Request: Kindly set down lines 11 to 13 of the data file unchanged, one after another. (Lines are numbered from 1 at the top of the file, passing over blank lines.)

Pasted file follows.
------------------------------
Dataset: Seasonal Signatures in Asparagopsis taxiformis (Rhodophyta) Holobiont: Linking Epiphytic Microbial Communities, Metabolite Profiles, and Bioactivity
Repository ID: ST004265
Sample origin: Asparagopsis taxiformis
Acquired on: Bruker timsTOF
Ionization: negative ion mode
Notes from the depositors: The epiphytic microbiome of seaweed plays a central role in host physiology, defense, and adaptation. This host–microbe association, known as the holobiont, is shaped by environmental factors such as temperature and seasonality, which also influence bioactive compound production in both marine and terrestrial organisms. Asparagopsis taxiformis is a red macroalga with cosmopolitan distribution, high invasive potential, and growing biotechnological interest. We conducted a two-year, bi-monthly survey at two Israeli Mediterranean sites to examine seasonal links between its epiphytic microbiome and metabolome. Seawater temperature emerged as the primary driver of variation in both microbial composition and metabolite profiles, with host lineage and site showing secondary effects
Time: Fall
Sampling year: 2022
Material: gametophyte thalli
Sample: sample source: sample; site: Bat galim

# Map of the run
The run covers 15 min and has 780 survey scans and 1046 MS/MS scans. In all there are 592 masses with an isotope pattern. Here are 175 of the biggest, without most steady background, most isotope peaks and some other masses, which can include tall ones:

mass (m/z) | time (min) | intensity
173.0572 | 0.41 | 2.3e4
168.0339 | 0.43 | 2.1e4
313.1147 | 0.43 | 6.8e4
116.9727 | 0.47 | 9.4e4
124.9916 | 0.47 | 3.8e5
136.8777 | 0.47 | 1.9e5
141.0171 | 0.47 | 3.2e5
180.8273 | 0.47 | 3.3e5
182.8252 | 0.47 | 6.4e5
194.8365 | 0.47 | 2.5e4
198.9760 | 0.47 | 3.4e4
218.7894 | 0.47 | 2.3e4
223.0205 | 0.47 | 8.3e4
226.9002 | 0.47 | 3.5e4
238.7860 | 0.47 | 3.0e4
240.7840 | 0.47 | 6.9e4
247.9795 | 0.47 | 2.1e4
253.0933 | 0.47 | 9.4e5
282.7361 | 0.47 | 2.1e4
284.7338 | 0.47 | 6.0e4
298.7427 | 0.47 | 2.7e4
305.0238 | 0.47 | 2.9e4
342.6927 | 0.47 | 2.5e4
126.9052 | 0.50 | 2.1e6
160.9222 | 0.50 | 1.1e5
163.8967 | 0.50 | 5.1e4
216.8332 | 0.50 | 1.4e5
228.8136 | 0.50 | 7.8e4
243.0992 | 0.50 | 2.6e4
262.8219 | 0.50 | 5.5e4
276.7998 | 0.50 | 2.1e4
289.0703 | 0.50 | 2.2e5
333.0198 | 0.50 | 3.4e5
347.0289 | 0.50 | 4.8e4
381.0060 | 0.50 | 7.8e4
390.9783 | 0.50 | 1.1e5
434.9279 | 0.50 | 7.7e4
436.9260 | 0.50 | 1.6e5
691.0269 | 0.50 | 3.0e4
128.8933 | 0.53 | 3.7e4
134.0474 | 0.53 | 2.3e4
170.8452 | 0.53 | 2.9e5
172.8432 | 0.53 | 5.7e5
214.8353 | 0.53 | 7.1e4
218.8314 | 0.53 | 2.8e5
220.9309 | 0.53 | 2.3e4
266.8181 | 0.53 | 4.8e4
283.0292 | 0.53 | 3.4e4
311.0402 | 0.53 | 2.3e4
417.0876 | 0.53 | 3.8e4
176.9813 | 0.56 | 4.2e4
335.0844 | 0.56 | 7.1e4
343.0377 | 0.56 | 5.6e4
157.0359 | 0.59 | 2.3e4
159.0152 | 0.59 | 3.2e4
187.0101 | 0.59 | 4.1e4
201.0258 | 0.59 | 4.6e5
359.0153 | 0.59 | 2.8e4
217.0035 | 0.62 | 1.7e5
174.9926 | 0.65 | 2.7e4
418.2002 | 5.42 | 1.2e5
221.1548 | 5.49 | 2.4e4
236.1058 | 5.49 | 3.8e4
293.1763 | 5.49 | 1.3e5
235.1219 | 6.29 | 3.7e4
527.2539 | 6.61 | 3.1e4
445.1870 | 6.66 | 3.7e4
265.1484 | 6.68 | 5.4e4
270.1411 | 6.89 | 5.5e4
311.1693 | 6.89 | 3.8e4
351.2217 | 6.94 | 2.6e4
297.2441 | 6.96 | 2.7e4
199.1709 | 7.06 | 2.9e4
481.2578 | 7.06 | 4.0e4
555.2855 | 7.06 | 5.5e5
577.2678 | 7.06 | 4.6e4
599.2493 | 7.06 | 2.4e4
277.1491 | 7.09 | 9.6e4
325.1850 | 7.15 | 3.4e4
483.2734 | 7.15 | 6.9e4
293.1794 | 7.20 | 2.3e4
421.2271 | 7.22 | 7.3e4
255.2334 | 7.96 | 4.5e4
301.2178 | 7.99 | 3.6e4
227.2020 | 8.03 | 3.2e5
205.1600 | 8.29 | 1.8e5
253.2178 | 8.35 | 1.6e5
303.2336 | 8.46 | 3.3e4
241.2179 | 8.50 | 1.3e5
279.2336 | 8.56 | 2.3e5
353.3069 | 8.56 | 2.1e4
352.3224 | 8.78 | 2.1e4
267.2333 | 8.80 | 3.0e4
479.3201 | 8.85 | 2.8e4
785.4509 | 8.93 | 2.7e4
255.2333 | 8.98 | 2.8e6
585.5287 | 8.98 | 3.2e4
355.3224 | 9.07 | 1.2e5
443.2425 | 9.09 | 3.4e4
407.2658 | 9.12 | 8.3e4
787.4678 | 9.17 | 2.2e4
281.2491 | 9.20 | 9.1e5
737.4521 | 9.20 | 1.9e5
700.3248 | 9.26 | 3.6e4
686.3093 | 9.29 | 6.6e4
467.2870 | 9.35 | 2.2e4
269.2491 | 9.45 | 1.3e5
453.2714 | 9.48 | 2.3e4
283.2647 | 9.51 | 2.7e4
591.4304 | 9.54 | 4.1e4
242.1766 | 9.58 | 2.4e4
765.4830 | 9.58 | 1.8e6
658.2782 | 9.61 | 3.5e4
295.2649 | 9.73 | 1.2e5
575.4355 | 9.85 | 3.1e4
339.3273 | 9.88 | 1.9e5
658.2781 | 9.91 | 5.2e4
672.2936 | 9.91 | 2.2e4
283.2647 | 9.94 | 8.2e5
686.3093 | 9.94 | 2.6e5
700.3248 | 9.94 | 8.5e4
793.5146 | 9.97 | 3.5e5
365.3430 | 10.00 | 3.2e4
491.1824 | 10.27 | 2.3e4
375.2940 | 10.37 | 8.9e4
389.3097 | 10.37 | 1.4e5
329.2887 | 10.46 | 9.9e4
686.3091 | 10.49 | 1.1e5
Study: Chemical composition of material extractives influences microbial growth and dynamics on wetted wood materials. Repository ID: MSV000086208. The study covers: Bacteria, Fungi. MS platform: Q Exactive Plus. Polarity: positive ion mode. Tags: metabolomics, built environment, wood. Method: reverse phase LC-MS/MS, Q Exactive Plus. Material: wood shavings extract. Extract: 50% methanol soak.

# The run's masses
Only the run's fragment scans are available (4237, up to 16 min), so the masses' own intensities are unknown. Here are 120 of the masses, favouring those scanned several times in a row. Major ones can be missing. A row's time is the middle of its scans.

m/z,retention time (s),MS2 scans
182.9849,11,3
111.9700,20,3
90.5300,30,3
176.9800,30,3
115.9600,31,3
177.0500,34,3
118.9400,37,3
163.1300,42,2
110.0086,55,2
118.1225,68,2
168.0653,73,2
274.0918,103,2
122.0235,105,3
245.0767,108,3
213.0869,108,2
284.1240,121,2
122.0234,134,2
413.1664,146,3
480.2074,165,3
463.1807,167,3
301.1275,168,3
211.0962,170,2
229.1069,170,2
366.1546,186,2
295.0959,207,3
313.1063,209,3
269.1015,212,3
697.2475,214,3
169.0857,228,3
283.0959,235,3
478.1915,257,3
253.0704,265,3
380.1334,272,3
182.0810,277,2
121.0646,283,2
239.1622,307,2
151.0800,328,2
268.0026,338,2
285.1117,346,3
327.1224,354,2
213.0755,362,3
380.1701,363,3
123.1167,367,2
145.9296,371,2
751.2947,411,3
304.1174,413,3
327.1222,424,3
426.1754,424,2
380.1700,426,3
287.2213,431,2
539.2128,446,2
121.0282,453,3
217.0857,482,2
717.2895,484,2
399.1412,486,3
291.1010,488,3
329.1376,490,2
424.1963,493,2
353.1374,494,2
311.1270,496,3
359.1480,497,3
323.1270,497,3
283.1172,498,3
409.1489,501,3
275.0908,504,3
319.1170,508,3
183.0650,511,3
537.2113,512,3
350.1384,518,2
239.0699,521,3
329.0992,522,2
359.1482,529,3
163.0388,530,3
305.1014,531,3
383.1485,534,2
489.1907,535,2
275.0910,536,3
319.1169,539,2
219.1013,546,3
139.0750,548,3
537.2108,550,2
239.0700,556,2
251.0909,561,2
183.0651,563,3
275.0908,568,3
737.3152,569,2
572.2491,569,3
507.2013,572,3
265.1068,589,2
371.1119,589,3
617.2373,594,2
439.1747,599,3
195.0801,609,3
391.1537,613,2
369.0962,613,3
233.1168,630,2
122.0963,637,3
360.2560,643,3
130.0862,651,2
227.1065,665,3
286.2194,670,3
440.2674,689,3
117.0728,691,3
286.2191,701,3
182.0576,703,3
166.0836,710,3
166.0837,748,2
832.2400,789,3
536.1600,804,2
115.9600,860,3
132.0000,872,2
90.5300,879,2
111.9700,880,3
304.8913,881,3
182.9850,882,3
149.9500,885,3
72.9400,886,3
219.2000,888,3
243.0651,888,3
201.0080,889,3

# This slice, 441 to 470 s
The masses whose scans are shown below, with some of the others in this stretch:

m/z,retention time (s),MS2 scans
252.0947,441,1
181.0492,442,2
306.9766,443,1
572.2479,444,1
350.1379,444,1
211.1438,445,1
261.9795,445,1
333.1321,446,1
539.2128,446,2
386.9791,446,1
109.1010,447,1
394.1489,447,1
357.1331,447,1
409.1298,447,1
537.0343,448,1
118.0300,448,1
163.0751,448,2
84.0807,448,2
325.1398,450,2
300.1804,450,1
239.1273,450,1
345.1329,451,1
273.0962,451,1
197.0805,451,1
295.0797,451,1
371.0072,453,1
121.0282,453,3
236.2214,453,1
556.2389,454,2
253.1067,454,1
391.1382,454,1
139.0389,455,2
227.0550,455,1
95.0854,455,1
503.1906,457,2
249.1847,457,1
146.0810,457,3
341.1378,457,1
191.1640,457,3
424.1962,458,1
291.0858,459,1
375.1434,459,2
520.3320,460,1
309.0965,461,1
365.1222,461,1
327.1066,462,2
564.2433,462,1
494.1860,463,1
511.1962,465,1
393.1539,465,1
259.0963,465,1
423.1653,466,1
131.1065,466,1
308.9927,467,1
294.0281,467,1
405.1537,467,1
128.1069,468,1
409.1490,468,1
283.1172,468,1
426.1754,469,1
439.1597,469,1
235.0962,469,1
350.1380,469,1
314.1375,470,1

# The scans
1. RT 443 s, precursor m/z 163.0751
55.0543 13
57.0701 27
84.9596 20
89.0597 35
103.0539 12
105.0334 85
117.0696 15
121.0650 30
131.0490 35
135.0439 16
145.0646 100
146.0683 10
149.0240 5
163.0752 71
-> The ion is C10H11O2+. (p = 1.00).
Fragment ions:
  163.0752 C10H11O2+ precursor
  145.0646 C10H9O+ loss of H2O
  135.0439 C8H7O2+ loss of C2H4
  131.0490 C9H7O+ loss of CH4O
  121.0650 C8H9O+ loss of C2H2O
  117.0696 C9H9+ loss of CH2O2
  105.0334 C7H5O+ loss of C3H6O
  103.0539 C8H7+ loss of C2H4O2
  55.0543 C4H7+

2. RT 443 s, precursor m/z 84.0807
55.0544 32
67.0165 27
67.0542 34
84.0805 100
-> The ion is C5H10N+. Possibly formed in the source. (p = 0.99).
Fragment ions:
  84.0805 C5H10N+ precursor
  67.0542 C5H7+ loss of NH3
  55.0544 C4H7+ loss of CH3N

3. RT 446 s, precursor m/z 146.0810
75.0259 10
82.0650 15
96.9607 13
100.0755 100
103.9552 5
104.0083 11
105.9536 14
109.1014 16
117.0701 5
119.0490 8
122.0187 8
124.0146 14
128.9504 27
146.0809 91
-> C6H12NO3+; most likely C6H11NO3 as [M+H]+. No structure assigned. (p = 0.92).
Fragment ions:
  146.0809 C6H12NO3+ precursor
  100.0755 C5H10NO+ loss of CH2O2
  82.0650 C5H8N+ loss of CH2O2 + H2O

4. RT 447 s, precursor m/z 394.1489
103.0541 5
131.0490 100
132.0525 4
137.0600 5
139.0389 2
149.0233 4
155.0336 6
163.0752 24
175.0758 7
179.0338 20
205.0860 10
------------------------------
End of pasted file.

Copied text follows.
# Map of the run
The run covers 15 min and has 780 survey scans and 1046 MS/MS scans. In all there are 592 masses with an isotope pattern. Here are 175 of the biggest, without most steady background, most isotope peaks and some other masses, which can include tall ones:

mass (m/z) | time (min) | intensity